Alcibiades Diamandi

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Alcibiades Diamandi (in Greek: Αλκιβιάδης Διαμάντης) (sometimes spelled Diamanti or Diamantis) (August 13, 1893 in Samarina, Greece – July 9, 1948 in Bucharest, Romania) was an Aromanian (Vlach) political figure of Greece, active during the First and Second World Wars in connection with the Italian occupation forces and Romania. By 1942 he fled to Romania and after the end of the Second World War he was sentenced by the Special Traitor's Courts in Greece to death. In Romania jailed by the new Communist government and he died there in 1948.

From Samarina to Bucharest[edit]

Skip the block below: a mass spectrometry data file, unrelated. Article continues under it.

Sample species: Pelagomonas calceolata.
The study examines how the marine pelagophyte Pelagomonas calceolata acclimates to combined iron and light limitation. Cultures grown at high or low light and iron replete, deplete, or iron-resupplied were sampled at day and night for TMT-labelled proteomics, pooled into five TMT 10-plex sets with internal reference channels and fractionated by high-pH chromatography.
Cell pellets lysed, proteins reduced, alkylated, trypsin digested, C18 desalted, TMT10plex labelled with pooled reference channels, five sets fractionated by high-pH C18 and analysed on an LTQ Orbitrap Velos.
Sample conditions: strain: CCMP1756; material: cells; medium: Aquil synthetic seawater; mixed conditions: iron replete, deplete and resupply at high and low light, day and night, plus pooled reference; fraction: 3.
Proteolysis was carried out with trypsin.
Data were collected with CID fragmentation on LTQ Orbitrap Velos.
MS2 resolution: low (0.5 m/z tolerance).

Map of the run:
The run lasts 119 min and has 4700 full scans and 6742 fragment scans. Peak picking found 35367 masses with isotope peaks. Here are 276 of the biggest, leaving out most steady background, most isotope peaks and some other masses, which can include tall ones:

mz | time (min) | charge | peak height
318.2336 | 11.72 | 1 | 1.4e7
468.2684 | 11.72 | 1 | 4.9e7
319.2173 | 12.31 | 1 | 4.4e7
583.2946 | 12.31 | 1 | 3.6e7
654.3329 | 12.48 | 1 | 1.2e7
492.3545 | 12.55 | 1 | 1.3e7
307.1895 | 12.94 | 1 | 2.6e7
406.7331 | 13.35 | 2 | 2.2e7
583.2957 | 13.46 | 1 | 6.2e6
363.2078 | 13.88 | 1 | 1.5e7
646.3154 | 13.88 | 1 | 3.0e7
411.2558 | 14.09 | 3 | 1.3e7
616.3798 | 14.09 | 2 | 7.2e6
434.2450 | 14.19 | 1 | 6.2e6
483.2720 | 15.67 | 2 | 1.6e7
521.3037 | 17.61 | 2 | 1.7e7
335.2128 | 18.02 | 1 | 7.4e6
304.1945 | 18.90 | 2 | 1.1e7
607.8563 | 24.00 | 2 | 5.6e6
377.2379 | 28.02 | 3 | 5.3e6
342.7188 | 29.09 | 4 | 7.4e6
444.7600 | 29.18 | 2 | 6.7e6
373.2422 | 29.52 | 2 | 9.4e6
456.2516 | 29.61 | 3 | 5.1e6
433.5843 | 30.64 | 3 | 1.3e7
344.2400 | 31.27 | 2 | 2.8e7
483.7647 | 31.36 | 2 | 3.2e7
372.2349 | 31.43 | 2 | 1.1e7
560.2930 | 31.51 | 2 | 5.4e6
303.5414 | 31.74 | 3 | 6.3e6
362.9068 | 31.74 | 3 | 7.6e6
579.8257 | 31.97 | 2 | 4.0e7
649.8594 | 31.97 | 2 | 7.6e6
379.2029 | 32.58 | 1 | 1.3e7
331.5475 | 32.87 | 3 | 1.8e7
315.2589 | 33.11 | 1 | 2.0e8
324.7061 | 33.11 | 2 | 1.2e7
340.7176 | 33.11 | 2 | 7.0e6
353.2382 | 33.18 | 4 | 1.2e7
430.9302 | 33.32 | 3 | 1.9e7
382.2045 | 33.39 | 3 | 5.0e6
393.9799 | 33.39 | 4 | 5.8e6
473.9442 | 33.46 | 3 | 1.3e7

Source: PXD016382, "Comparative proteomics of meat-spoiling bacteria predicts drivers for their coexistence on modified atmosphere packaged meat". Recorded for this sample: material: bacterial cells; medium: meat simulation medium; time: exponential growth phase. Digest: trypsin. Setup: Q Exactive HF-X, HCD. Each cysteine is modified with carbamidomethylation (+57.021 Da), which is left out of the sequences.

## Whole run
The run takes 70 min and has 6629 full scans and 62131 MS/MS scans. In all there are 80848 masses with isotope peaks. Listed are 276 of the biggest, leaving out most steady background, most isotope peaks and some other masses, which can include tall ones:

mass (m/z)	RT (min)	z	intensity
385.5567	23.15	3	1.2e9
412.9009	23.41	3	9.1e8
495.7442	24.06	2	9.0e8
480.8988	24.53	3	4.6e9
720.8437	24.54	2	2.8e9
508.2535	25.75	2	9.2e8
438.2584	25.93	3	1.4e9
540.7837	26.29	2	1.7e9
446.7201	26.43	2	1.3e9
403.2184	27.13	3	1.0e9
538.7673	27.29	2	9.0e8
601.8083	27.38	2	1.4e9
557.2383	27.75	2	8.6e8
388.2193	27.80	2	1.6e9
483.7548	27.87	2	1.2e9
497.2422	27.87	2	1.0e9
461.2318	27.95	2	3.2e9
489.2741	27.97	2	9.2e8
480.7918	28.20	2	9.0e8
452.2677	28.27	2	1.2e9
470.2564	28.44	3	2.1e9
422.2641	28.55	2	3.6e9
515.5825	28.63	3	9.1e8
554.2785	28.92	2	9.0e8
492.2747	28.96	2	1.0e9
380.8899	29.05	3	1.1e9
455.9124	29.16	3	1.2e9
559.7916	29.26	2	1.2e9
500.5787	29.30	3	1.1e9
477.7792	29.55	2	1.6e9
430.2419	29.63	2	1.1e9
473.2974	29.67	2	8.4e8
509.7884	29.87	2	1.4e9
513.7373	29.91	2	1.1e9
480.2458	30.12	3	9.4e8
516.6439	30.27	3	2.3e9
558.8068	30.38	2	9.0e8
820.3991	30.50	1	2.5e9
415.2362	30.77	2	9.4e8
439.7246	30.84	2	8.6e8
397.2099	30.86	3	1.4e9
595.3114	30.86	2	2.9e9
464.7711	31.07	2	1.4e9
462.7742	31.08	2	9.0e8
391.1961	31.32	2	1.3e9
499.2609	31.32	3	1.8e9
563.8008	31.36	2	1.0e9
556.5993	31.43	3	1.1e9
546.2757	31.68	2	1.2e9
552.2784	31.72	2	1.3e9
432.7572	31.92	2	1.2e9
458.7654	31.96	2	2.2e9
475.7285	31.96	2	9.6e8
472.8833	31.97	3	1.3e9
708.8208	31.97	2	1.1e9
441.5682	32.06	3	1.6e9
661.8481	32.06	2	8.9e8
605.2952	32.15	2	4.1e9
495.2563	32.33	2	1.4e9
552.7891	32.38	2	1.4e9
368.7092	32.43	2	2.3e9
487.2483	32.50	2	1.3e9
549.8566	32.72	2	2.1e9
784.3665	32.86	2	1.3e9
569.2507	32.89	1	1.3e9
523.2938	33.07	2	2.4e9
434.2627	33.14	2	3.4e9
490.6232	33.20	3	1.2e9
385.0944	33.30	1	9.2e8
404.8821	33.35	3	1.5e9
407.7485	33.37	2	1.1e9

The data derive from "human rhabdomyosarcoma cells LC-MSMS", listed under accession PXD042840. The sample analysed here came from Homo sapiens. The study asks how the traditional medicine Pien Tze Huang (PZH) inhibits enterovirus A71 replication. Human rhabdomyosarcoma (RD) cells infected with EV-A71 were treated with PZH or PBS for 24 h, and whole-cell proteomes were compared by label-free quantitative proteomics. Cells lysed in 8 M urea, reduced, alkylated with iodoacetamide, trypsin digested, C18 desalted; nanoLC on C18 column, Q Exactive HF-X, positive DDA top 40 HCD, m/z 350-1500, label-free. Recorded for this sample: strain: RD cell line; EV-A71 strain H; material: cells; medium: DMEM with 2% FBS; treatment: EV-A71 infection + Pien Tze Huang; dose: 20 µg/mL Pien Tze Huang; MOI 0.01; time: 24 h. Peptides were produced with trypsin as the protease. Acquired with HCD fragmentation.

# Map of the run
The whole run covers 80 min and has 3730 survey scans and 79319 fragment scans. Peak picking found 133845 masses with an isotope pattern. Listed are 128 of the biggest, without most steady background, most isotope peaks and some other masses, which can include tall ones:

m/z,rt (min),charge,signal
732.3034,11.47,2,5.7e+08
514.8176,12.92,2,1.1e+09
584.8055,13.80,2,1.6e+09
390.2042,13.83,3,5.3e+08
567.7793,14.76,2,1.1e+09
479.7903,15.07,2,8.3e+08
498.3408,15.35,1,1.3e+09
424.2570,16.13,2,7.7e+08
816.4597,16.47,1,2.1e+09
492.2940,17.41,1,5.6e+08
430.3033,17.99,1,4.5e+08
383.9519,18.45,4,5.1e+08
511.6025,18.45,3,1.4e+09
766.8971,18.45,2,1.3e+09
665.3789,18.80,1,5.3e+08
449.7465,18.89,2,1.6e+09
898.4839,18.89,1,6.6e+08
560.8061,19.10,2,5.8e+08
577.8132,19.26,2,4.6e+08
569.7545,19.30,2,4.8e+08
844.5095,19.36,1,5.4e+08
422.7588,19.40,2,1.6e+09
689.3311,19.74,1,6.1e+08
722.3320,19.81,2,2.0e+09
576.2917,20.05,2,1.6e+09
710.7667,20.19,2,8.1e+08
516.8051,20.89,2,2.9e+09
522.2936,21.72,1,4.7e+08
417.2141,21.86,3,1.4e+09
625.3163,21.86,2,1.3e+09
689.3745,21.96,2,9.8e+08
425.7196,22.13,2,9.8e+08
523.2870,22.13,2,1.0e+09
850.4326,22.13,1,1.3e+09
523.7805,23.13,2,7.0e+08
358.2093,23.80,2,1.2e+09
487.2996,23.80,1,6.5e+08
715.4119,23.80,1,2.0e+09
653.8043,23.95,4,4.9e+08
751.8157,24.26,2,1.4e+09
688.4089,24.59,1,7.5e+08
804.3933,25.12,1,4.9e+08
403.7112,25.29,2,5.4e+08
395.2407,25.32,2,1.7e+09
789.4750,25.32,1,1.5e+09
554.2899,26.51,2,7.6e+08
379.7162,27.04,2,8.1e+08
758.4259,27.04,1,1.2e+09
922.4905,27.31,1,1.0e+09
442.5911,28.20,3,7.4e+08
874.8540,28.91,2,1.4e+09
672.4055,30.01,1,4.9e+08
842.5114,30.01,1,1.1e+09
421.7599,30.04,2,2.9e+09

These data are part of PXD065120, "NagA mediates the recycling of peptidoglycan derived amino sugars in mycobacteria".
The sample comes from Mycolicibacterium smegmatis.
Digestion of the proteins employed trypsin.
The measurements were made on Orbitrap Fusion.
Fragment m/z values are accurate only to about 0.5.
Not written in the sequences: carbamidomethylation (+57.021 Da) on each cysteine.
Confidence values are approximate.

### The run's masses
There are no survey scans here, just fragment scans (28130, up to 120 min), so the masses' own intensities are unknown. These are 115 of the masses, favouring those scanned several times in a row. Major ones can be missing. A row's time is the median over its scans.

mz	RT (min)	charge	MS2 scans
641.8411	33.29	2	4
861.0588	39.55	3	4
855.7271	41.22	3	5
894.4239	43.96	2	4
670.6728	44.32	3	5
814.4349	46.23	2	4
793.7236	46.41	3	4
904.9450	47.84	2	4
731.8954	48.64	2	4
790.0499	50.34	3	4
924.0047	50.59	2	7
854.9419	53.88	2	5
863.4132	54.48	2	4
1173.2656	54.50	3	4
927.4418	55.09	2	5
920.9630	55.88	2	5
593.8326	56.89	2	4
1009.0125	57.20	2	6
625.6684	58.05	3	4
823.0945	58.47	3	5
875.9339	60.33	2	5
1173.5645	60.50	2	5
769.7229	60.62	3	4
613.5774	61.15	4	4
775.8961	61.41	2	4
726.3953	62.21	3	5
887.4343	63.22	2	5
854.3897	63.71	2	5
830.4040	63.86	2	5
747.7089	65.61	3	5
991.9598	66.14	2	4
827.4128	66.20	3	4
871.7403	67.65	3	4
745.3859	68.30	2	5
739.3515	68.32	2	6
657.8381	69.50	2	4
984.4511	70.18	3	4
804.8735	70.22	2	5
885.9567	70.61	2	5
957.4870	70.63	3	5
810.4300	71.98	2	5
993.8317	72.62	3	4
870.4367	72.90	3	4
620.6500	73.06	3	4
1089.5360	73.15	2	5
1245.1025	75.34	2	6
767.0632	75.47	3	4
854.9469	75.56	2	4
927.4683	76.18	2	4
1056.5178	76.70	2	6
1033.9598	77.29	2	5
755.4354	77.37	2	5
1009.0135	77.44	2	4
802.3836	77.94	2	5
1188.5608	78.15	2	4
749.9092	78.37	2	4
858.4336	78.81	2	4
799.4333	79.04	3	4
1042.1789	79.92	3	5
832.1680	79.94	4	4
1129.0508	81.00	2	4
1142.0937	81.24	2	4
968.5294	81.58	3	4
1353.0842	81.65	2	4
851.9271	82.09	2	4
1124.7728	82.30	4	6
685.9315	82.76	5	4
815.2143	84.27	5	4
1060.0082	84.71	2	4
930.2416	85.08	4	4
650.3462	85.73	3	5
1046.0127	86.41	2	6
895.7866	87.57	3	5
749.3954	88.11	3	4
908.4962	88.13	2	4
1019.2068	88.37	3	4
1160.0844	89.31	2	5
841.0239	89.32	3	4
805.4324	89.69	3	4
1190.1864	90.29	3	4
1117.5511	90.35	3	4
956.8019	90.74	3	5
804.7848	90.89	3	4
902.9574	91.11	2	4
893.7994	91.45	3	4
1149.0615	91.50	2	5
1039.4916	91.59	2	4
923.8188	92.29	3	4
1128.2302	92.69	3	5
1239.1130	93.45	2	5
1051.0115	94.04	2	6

Alcibiades Diamandi was born in 1894, in Samarina, into a wealthy Aromanian (Vlach) family. He studied at the Greek Gymnasium in Siatista, continuing his studies in Romania where he became involved in the Aromanian separatist movement. During the course of World War I he served as a non-commissioned officer in the Greek army. In 1917, he formed an armed Aromanian separatist band that operated in the Pindus mountains, then part of the Italian protectorate over Albania. With the tacit approval of the Italian authorities he proclaimed the foundation of the Principality of the Pindus centered in Samarina, with himself as prince. Following a diplomatic protest by Greece, Italian troops departed from Epirus as did Diamandi who was charged with sedition. Returning to Romania in the early 1920s he entered the Romanian diplomatic service and was appointed consul at Sarandë in order to influence the local Vlach population. It is believed that in 1925 he became an agent of the Italian intelligence services. Diamandi's involvement in illegal economic activities led to his removal from the Romanian diplomatic corp. In 1927, Diamandi received a pardon from the Greek government.[1]